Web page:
B: I appreciate your writing and sharing this. I crave these kinds of questions, Justin, because they are crucial in getting us artists to talk about what we do, why we do it, and if it is really doing anything at all. How can we cope with the sometimes seemingly pointless work we do while our attention feels a pull towards bigger issues than, as you mentioned, telling the story of a young girl finding a garden? To this I say that as artists we have a collective responsibility to use our art in the most effective way possible. Because artists experience the world on a different emotional, spiritual, visual etc, level, we have the great and terrible burden of pointing out naturalized injustices, systems, beliefs in a way that affects ourselves and others and incites the desire for change. Your question, “Why would anyone waste their time in a theatre” (I’m focusing on theatre mainly here because it is the art form I am most familiar with), is a great one. You’re right that those who are “disenfranchised and impoverished” would not waste $25 to go see a story that might not seem to have absolutely anything to do with them, which is why I strongly feel that theatre needs to begin to head in a different kind of direction than where it has been living. Beautiful, tragic, life changing things happen onstage in theatres but those theatres are telling those stories to a very small portion of society. I’m very interested in changing the normalcies of experiencing theatre to avoid just that, to make it more accessible and attainable. We as members (more importantly, friends) of this artist community have the responsibility to not only continue to create the art we love so that it can be experienced but also to realize that the pre-existing conventions for how people experience art might not be working for everyone, especially for the people we might specifically want to be reaching. Yes, having a space for art to simply be enjoyed is a step, absolutely. I’ll add to that thought and ask what might the other components of that space be? Are these components helping me in sharing the message I want to share? Can they be changed? Can they be emphasized? I feel confident in saying that all artists experience this battle of guilt in full every so often. If that is the case, than I would love nothing more than to continue this conversation with you and our friends and fellow artists about what we want art to be individually and collectively and figure out how to get it there.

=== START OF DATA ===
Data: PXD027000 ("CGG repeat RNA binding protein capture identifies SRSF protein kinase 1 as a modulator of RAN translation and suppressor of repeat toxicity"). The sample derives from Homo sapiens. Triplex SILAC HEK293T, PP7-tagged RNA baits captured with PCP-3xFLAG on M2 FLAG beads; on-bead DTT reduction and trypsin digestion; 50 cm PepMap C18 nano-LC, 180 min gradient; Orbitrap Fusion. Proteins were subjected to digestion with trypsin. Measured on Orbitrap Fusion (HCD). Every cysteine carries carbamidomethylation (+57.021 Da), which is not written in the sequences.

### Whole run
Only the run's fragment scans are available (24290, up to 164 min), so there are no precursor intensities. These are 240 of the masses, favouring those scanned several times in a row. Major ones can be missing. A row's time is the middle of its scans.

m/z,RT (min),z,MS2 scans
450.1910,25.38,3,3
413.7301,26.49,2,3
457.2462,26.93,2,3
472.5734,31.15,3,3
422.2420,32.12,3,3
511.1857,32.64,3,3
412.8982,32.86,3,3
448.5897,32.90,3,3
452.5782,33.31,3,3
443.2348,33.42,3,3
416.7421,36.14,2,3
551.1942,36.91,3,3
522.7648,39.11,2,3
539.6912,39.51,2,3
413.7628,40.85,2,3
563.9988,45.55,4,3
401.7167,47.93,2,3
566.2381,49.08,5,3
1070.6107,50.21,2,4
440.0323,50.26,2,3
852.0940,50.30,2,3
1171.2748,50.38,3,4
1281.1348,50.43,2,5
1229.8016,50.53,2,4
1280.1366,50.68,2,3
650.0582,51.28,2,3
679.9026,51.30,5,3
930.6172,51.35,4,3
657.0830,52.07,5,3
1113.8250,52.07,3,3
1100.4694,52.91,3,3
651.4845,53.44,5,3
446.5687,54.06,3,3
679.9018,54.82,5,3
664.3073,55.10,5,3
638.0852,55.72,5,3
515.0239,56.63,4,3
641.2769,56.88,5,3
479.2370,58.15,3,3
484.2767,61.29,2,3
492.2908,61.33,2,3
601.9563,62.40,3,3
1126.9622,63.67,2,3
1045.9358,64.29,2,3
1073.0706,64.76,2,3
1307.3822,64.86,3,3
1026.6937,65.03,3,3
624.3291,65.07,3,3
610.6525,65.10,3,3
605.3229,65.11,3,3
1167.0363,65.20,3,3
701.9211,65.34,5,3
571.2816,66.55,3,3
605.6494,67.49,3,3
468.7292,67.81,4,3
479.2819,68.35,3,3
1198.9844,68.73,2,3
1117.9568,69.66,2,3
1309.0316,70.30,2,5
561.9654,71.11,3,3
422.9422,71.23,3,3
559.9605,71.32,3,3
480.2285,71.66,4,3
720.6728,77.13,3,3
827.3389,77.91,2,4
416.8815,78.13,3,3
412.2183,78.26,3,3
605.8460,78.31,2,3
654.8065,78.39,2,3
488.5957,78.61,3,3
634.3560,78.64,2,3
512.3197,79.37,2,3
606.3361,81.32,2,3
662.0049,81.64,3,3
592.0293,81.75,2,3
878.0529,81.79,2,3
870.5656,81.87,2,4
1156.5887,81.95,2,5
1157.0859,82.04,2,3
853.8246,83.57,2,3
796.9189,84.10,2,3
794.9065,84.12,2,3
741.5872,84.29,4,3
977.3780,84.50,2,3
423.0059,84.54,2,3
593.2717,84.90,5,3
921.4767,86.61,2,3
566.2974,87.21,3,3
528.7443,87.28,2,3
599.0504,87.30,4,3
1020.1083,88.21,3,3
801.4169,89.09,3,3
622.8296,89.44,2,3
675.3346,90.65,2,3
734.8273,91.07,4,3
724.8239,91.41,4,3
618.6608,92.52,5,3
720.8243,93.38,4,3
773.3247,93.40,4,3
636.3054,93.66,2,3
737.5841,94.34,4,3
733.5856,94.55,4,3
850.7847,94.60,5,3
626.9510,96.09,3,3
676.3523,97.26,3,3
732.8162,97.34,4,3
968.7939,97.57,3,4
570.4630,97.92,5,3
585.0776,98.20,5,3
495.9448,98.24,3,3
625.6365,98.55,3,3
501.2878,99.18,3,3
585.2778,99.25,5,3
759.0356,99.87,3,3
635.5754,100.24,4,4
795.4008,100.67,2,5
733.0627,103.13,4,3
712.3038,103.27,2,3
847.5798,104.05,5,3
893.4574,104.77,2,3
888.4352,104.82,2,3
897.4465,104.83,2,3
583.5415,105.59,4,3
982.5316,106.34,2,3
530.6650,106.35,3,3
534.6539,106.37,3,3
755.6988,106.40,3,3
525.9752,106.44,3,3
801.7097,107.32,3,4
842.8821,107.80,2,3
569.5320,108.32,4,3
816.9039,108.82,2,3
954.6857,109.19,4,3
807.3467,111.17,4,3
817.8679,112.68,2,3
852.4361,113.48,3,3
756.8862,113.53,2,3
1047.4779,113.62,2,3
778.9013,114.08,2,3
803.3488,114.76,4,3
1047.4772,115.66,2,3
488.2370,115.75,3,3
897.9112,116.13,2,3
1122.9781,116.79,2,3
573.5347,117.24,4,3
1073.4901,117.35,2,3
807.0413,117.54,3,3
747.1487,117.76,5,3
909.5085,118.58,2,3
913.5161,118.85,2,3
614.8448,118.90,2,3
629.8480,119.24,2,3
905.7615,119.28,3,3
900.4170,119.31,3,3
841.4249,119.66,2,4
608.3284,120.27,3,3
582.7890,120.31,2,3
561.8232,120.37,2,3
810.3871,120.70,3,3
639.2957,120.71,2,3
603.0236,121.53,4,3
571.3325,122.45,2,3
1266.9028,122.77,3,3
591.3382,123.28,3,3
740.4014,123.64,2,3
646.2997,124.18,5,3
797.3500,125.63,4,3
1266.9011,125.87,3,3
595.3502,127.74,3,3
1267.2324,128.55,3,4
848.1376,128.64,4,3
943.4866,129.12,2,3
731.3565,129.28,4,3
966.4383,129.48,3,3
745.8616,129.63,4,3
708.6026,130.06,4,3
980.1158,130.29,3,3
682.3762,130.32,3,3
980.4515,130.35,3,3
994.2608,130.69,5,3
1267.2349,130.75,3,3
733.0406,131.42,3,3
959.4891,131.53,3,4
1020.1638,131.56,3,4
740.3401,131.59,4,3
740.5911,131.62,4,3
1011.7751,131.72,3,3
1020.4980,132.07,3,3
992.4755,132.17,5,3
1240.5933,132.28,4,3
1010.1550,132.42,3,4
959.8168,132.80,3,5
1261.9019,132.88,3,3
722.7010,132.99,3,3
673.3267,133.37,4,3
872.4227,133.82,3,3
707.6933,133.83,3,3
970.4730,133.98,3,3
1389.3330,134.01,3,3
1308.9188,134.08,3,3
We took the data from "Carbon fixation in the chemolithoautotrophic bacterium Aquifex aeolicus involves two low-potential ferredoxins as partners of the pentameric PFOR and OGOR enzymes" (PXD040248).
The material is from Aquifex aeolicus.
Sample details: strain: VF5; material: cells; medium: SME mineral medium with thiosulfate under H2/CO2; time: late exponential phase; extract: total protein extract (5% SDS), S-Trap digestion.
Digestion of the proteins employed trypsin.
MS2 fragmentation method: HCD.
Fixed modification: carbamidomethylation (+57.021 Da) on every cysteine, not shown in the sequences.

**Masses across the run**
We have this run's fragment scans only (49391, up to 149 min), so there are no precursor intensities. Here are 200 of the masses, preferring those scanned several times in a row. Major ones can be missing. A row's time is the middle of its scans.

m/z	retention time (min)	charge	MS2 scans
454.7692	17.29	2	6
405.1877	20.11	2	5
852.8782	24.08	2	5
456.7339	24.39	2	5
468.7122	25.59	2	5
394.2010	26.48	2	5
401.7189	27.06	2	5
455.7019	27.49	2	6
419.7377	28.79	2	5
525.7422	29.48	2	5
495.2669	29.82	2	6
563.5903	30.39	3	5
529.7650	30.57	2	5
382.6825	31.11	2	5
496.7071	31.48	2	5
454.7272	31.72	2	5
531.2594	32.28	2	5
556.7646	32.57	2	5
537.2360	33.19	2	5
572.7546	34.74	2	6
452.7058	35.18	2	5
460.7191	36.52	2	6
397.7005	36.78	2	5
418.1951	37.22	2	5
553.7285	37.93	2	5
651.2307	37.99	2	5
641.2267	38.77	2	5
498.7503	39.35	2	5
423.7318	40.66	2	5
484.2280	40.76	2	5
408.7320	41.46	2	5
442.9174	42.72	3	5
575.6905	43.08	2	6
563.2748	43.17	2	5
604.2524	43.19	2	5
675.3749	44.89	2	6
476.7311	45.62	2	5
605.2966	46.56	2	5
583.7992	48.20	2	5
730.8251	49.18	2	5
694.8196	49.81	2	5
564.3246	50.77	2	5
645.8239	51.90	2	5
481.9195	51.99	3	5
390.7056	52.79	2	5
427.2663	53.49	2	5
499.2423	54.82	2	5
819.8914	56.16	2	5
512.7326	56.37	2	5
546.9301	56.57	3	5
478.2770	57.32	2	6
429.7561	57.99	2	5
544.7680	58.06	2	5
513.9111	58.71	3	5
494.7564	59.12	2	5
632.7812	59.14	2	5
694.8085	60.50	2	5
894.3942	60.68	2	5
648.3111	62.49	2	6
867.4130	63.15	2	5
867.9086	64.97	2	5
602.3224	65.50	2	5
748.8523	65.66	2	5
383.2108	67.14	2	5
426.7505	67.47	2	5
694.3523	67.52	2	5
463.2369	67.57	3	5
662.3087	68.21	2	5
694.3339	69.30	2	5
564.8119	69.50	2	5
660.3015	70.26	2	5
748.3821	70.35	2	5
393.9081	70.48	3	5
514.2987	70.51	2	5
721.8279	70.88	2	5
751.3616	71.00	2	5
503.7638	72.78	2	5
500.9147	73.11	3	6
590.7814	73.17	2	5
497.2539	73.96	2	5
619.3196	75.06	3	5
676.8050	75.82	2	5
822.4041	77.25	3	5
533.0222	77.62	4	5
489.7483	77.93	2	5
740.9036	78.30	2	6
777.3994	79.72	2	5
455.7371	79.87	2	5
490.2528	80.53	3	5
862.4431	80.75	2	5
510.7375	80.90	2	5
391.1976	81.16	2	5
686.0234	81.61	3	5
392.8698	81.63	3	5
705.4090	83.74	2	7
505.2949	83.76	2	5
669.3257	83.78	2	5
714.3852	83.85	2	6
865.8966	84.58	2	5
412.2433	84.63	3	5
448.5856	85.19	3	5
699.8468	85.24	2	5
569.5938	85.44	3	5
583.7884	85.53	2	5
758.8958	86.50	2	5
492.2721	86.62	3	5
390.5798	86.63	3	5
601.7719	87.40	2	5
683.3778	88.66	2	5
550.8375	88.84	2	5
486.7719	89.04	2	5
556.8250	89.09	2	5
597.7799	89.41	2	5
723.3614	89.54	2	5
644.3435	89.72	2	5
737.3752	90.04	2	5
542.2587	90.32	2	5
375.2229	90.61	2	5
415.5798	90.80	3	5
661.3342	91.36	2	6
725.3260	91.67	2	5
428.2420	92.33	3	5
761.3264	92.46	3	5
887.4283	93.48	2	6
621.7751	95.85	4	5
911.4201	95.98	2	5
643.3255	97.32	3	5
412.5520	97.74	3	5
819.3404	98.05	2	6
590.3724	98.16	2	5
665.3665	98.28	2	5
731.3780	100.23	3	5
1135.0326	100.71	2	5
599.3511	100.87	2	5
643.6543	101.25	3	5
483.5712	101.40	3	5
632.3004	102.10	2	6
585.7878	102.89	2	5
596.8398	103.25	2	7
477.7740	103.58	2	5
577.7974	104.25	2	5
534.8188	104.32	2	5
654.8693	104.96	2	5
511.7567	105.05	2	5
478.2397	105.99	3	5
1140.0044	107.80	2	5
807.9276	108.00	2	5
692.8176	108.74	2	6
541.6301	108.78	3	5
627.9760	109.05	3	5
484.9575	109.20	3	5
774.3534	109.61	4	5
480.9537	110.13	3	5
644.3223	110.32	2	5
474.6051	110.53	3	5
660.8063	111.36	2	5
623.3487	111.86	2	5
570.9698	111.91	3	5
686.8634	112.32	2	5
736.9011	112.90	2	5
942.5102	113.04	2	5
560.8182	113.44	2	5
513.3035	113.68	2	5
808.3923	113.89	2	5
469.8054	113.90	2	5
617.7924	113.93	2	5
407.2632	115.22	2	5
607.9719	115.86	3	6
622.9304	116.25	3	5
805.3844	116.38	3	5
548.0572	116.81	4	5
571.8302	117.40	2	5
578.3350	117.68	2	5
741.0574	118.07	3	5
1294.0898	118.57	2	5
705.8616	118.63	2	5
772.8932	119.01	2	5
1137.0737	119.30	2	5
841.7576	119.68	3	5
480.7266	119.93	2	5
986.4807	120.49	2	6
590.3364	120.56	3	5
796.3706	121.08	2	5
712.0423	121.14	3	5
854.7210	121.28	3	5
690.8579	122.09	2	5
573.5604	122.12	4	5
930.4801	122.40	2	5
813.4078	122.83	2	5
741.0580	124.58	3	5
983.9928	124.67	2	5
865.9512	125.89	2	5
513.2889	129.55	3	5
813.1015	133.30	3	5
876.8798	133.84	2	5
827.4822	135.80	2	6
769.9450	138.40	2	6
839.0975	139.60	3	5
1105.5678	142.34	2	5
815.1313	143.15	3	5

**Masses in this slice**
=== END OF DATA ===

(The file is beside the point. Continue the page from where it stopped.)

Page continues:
ME: It’s a bit of a paradox isn’t it? Outreach is important: “How do you get more people of color, minorities, etc. into the theatre?” But it’s often whites who do this outreach. Then the task becomes how to get people from disenfranchised communities who have artistic careers to go back into those communities for outreach. All the while this process has to be organic, not “We’re doing this show because we want black people to come our theatre to keep them off the streets.” Unfortunately, projects like this have failed commercially. There’s a real task at hand, but it needs to be approached carefully so as not to seem forced, as “realness,” I think, is the key element to integrating (and yes, I mean this in the Little Rock, AK sense) the arts, theatre especially. Everyone—including, and especially, Art as an idea—would benefit from this.

B: Yes, how to make those who don’t often go to the theatre (or any art form really) want to walk in the door and also flipping that idea by saying how could the space and all its components be shared outward to those people and communities that might have little interaction with theatre and other art forms. The work that artists do that deals with personal inner struggles and psychological struggles is absolutely crucial, for how can what we create be meaningful if we aren’t constantly figuring out the inner workings of ourselves? You’re so right that many of those inner struggles are not limited to just one section of the population; so many human experiences are universal. Your music reaches people and reaches out to people. It connects them by helping them see that you have also experienced something similar. I so agree that ‘real’ connection is key.